Michael Brecker, 1949 – 2007

The musical community suffered an irreplaceable loss this weekend: saxophonist Michael Brecker has died at the age of 57. He had been fighting MDS and leukemia for years, and finally lost the battle.

Michael was one of the greatest musicians of his era, and was equally at home in both the pop and jazz idioms. He appeared on almost a thousand albums, and worked with many of the music industry’s best-known artists, including, to name just a few: James Brown, Chic, Eric Clapton, Steely Dan, Aretha Franklin, Billy Joel, Elton John, John Lennon, Willie Nelson, Robert Palmer, Lou Reed, Diana Ross, Paul Simon, Carly Simon, Bruce Springsteen, Ringo Starr, Steely Dan, James Taylor, Luther Vandross, and Frank Zappa. But his real home was jazz: he was probably the most universally admired, emulated, and sought-after tenor player of the last thirty years.

I first met Michael in the early eighties, when I was a young engineer at Power Station, and was fortunate enough to have worked with him often, on dozens of albums, ever since. Aside from his extraordinary musical gifts, he was one of the finest people I ever met in the music business: intelligent, gentle, kind, generous, and articulate, with a wonderful, often startlingly goofy, sense of humor. He was also, despite his incomparable talent and ability, and his worldwide renown, completely devoid of the vanity and self-centeredness that afflicts so many celebrated artists. He was never complacent about his playing, and was his own harshest critic, even when he was performing at breathtaking levels of virtuosity. I remember one typical example, during the recording of the Steps Ahead song Trains, at Electric Lady Studios, sometime back in the 1980’s. Michael was warming up for his solo, listening to the song, and trying out some ideas, and at each run through the solo section he played a completely different improvisation, every one a jewel of stunning brilliance and complexity. Those of us who were listening in the control room were absolutely bowled over, and finally, having run out of available tracks, I asked him to come in and listen to some of what he had just played. He was surprised I had recorded any of it, because in his mind he was still loosening up, but he agreed to come in and listen. As he entered the control room, with a gloomy look on his face, he said that we probably ought to try the solo another time, because at the moment he just felt like he had no “chops” at all. This attitude — always reaching for something that just exceeded his grasp, even when he was performing consistently at a level that most musicians would sell their souls to achieve for even a single day — is the hallmark of only the very greatest artists, and it was absolutely typical Mike.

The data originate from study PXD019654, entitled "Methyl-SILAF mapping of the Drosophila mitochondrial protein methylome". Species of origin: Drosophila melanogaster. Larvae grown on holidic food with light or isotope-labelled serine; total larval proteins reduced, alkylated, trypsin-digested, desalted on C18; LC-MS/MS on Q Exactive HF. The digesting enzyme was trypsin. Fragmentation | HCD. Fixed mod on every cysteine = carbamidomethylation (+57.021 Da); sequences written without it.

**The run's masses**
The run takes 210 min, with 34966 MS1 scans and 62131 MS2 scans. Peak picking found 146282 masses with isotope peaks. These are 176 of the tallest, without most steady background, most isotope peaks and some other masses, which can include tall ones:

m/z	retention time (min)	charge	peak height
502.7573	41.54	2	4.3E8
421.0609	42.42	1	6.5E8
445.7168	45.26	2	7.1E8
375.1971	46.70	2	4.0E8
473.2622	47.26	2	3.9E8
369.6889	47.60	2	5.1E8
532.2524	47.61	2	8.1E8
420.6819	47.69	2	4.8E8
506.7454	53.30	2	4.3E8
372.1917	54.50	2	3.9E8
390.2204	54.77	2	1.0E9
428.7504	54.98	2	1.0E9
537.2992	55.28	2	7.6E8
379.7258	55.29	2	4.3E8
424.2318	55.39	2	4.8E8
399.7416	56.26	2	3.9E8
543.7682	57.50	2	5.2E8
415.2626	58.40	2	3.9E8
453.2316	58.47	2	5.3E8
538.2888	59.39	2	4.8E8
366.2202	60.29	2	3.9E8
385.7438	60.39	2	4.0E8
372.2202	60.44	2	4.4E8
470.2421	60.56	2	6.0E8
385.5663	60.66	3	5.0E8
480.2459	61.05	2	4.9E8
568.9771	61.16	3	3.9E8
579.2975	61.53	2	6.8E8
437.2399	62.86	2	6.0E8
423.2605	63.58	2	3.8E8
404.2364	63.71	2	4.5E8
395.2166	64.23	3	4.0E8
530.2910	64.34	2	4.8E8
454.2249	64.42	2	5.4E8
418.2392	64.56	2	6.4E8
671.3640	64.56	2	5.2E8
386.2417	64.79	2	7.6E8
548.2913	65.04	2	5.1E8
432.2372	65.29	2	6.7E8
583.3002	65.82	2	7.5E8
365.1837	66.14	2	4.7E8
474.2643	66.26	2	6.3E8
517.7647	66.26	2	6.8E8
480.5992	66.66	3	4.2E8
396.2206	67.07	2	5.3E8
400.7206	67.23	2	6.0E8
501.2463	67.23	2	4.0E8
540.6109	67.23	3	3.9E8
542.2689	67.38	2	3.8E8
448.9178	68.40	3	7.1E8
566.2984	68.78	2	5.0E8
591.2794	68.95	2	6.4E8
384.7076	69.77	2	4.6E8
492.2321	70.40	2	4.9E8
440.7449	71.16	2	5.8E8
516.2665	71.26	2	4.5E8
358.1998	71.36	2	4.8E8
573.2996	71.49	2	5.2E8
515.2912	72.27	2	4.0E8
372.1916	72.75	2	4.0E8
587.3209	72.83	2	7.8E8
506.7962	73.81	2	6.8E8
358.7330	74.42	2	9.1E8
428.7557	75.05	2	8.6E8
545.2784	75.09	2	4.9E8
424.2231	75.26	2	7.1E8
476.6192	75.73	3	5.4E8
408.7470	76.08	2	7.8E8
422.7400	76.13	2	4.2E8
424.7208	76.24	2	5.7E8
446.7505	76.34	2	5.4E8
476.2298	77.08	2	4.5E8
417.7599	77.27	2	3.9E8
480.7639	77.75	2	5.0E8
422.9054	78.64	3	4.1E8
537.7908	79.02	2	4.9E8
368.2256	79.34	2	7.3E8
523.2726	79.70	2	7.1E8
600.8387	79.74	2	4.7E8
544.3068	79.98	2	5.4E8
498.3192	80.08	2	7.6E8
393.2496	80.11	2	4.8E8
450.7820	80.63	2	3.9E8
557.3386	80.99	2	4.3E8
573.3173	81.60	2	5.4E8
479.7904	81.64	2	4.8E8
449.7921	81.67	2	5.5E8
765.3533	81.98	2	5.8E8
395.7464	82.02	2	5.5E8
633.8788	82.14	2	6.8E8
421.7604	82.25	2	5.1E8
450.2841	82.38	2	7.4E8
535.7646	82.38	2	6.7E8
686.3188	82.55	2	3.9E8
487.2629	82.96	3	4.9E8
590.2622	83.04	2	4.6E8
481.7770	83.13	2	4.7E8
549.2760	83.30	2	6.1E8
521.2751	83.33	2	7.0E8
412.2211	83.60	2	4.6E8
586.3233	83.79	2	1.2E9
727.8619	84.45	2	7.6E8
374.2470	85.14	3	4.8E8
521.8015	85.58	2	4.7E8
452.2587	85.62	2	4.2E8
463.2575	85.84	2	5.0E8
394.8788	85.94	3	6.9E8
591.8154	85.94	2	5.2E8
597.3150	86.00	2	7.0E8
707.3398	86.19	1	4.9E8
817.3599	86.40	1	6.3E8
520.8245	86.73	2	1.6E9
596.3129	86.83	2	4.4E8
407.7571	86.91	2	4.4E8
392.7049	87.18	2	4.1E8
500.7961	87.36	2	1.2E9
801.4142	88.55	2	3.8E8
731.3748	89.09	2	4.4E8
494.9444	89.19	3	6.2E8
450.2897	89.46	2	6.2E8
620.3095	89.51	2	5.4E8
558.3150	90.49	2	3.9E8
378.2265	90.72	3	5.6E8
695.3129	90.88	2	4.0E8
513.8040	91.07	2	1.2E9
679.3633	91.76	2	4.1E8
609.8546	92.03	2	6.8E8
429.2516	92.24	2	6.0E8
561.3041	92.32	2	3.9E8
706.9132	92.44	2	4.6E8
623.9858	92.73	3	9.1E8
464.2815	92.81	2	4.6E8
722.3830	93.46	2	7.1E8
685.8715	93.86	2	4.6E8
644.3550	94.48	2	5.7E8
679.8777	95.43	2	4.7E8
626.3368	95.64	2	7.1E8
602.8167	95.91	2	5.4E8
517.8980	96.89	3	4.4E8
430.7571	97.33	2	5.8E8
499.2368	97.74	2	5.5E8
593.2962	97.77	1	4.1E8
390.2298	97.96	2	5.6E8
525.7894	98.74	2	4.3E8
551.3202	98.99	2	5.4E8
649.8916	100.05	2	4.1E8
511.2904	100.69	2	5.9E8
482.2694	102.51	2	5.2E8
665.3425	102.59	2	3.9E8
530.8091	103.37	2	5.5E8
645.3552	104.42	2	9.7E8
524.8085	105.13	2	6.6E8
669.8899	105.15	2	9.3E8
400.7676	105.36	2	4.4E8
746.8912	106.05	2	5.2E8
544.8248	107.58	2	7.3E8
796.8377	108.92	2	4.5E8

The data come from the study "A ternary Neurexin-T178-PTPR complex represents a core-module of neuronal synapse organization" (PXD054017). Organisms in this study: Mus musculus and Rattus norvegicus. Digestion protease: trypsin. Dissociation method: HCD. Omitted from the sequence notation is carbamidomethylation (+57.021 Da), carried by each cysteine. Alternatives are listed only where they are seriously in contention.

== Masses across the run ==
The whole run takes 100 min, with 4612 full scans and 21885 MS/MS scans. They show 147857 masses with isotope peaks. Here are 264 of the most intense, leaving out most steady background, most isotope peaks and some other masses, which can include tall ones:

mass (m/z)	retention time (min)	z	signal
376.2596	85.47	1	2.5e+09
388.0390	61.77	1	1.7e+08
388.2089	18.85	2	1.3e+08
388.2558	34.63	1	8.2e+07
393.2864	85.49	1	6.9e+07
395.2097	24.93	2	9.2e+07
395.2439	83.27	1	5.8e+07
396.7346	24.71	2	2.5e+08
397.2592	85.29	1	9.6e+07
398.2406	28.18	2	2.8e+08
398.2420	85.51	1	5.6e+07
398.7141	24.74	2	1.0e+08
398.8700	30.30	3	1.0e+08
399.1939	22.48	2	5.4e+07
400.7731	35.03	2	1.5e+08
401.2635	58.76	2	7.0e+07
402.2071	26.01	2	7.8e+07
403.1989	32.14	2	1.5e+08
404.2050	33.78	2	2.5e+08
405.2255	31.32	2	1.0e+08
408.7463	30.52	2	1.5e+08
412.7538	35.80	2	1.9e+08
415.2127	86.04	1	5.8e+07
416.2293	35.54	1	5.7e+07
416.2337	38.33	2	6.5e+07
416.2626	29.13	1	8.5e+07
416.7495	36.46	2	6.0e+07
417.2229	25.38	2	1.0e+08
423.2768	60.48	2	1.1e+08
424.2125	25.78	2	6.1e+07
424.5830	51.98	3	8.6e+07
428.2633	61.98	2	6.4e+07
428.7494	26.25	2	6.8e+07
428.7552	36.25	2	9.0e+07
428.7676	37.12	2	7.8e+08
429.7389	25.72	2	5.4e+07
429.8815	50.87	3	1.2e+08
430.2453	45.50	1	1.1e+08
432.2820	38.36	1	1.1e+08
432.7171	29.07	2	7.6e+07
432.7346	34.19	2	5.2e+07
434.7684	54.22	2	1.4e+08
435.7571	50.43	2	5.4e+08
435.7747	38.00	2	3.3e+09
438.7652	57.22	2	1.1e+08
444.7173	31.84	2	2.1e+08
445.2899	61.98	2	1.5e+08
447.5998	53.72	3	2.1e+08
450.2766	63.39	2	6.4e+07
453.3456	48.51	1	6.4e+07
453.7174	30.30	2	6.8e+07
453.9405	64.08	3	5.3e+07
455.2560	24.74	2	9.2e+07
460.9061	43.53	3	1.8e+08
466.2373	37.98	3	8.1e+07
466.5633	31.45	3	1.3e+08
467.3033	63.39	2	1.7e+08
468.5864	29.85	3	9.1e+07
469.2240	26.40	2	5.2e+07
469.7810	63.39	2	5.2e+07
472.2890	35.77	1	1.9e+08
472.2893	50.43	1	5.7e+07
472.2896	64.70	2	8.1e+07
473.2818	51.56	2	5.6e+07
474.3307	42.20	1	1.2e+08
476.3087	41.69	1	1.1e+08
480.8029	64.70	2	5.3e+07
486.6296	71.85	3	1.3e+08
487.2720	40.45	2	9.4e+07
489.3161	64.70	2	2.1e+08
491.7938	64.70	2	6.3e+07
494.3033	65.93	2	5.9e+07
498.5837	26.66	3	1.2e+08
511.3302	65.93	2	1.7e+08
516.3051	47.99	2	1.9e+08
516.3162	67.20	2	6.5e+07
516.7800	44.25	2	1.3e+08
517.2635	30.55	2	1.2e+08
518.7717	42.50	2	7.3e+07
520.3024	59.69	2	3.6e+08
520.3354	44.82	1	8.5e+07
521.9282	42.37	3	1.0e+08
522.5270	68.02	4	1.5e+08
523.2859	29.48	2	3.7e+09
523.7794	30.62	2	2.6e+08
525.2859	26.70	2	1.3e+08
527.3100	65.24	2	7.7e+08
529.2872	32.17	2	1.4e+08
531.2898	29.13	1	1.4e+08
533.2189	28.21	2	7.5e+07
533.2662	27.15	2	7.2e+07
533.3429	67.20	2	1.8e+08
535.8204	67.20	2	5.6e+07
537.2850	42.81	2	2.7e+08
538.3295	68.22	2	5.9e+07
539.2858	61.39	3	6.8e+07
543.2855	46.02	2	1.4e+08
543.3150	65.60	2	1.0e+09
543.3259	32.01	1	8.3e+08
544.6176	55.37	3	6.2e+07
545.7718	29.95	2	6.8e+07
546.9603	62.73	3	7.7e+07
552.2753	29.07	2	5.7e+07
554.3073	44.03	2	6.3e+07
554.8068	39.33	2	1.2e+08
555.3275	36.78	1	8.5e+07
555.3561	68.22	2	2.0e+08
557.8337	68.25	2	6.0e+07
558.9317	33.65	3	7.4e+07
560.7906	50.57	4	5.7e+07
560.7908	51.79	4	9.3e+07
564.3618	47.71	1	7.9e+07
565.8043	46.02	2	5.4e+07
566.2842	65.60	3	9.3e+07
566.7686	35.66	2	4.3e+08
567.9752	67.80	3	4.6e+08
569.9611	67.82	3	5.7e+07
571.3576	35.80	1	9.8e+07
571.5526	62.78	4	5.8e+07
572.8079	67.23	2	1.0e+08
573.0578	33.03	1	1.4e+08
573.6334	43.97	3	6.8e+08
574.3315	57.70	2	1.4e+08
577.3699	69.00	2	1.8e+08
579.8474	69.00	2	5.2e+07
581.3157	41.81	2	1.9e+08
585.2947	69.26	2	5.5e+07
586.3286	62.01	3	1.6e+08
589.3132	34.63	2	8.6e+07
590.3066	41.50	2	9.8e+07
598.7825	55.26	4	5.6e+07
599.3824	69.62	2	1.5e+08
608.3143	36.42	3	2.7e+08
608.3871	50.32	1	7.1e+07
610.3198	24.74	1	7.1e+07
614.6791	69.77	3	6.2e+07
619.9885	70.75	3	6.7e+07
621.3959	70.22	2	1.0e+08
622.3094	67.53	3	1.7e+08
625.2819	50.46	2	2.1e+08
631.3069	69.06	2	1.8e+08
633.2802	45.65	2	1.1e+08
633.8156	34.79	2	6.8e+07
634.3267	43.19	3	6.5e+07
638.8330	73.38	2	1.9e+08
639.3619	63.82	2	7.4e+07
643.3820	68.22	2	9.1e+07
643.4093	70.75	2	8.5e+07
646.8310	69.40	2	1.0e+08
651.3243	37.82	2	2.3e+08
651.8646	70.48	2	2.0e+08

Michael Brecker’s unjust and untimely death, after such a long and courageous struggle against a grim and implacable foe, is a staggering blow to all who knew him, and to all who love music. My heart goes out especially to his wife Susan, his children Jessica and Sam, his brother Randy, and his sister Emily. Take comfort that his long days of suffering are over, and know that the world grieves with you.

Goodbye, my friend.


  1. wen says

    what was the memorial like? who performed?

    Posted February 21, 2007 at 10:09 am | Permalink
  2. Malcolm says

    Well, wen, you might look at the post linked to above…

    Posted February 21, 2007 at 11:08 am | Permalink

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  1. […] Saxophonist Michael Brecker, who died most unjustly a few weeks ago, was remembered tonight in a memorial service at Town Hall, which was filled to capacity by the people who knew and loved him. […]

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